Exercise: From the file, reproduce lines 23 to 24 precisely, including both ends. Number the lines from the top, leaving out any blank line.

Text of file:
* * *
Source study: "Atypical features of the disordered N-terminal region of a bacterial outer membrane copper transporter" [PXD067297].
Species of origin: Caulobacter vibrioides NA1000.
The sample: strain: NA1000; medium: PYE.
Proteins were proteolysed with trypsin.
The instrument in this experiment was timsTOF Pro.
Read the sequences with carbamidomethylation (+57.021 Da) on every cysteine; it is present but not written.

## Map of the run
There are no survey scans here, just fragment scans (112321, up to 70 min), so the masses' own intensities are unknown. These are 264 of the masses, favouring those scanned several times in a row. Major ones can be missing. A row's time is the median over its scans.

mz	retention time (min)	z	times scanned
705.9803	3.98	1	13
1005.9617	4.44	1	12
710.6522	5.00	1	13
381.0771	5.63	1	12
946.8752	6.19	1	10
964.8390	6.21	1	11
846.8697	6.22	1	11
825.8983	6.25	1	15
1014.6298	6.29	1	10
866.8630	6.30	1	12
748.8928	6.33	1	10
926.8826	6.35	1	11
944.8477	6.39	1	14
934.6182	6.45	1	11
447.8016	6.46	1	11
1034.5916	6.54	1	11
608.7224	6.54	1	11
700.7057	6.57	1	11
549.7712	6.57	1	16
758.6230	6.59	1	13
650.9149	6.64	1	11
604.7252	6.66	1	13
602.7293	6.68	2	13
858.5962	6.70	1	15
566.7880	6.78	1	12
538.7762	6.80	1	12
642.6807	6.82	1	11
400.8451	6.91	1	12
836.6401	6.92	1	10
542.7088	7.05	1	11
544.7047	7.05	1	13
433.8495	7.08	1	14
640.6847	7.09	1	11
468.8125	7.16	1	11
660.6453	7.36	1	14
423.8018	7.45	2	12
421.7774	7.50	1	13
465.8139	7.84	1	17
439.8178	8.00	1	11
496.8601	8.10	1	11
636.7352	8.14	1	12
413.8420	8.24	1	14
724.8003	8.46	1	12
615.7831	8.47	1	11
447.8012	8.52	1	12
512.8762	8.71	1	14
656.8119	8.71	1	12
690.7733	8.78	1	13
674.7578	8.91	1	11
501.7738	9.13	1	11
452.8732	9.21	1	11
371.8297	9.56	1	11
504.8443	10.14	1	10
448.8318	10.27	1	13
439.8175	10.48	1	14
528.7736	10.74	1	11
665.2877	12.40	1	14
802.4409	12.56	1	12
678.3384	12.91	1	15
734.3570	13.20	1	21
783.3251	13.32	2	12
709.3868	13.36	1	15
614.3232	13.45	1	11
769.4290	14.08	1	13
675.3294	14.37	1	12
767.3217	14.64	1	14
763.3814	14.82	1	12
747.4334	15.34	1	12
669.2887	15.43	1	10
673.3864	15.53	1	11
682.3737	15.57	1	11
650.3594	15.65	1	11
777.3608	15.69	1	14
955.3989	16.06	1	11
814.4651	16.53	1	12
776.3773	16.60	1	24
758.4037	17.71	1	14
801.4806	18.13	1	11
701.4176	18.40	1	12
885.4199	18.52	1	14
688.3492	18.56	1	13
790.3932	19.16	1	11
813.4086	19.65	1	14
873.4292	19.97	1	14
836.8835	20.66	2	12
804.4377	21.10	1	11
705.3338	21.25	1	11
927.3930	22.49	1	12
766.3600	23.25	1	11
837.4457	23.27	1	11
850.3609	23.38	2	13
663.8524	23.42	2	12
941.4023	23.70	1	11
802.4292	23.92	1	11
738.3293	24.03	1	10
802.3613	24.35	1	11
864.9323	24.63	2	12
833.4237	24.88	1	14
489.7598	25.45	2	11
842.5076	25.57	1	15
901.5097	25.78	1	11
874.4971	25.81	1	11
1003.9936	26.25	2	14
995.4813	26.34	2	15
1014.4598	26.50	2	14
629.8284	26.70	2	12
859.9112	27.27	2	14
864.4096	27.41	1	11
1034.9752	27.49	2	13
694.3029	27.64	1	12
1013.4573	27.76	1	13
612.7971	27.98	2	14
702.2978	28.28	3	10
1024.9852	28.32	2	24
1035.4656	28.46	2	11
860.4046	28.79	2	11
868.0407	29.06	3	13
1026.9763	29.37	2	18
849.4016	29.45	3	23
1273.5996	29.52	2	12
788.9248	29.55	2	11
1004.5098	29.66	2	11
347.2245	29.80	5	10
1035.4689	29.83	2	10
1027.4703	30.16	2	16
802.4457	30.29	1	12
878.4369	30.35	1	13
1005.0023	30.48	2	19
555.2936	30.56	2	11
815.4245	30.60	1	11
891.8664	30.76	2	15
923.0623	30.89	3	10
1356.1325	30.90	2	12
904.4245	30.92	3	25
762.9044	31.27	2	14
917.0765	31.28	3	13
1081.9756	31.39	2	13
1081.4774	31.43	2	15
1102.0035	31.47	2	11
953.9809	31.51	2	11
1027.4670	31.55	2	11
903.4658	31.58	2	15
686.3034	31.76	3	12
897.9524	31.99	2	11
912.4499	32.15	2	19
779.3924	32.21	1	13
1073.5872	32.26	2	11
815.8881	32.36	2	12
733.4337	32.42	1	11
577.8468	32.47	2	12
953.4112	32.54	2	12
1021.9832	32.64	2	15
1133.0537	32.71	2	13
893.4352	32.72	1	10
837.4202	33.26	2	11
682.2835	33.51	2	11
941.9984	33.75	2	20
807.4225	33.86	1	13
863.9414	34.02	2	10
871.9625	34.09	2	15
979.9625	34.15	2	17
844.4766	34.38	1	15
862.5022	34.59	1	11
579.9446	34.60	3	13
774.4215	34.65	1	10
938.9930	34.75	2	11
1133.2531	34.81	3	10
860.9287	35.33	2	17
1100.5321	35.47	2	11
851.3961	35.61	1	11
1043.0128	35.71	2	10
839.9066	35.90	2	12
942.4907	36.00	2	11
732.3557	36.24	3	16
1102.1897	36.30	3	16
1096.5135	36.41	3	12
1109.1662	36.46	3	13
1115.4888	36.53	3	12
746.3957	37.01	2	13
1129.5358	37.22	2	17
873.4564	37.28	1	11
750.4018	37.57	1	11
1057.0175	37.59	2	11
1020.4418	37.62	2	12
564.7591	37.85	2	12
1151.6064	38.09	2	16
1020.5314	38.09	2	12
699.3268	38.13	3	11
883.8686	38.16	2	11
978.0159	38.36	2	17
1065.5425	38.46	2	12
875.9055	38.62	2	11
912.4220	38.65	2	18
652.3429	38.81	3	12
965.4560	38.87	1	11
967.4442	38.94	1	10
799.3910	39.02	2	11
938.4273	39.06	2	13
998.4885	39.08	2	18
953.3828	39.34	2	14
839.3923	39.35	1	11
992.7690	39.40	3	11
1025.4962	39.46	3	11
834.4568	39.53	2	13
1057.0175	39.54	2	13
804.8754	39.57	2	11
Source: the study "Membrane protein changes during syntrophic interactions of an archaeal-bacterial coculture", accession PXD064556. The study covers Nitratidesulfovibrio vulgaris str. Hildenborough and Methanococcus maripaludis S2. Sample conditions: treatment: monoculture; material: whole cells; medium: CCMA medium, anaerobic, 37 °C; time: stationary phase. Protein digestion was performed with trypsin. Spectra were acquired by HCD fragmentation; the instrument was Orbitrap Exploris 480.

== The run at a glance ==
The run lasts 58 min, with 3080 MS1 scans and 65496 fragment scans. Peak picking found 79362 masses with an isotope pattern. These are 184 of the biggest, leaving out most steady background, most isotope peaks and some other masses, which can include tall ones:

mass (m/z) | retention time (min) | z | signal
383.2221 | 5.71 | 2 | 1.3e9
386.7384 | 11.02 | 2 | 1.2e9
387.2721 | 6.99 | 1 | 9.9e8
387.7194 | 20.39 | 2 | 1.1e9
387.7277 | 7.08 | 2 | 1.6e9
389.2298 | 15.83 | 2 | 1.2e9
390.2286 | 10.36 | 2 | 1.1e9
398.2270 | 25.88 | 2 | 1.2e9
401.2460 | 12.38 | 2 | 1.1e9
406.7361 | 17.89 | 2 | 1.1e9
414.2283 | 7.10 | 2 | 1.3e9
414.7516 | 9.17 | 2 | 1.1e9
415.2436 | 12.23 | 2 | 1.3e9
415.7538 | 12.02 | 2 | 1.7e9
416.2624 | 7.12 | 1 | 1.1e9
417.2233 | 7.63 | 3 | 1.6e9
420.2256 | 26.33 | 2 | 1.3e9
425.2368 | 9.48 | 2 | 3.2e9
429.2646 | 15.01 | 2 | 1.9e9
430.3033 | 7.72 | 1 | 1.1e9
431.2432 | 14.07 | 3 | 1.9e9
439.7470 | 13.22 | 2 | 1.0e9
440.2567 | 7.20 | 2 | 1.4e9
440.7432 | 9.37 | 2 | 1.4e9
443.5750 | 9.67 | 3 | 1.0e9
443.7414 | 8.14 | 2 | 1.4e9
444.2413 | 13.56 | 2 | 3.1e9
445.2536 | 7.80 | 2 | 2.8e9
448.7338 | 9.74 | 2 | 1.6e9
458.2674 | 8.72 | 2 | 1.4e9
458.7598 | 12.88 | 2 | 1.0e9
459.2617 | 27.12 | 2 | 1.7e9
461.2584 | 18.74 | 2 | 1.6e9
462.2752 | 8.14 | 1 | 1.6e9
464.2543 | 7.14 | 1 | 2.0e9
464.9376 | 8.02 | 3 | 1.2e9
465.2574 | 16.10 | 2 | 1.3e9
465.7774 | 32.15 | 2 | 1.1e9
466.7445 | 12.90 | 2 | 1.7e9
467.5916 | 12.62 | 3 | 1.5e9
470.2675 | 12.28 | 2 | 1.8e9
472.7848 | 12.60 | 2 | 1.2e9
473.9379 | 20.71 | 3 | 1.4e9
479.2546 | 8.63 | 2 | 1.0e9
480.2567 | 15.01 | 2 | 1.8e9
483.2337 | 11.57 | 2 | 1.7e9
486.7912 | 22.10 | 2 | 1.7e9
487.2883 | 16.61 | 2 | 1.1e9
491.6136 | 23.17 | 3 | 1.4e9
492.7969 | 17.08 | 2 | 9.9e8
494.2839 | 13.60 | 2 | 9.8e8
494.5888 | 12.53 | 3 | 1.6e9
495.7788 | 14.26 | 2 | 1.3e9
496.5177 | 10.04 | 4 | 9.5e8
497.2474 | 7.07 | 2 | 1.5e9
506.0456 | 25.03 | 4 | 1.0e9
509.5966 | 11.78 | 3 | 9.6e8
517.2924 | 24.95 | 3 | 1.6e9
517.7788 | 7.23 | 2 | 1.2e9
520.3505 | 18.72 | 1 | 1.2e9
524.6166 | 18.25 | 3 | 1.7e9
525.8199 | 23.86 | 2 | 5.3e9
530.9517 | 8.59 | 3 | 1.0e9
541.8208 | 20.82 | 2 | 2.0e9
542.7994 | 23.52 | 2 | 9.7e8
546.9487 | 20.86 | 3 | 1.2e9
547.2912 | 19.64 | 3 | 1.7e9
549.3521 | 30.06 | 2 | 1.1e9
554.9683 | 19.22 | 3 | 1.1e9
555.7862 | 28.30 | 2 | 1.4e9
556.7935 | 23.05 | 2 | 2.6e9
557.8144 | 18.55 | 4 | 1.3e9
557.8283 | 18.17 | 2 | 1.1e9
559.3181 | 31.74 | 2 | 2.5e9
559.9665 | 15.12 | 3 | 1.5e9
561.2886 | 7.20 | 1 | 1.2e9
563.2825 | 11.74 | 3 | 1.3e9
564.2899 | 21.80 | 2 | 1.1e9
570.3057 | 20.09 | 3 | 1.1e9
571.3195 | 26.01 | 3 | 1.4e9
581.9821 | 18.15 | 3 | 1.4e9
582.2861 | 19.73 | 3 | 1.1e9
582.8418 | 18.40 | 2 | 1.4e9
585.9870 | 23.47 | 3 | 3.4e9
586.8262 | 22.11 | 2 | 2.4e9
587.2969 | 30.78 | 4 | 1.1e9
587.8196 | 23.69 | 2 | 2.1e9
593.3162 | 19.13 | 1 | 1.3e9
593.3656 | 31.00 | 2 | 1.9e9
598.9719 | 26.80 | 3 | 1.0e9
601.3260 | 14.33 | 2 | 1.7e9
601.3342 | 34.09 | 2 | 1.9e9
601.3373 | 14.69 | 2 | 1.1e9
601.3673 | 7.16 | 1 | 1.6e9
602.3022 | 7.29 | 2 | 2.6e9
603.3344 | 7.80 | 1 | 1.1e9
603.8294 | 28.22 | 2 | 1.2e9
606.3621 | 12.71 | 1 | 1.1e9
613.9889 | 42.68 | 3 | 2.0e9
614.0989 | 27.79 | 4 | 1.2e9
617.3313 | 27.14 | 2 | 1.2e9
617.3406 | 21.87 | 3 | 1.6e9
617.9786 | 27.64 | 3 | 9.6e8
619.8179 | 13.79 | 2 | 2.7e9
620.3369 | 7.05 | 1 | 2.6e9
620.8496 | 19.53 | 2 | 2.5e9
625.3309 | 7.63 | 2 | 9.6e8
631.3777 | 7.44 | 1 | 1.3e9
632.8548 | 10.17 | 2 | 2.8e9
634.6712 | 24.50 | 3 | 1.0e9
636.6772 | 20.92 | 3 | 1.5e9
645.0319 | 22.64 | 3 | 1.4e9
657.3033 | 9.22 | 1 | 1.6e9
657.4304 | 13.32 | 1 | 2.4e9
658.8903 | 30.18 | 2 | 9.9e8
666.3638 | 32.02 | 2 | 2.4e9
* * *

934.6182	6.45	1	11
447.8016	6.46	1	11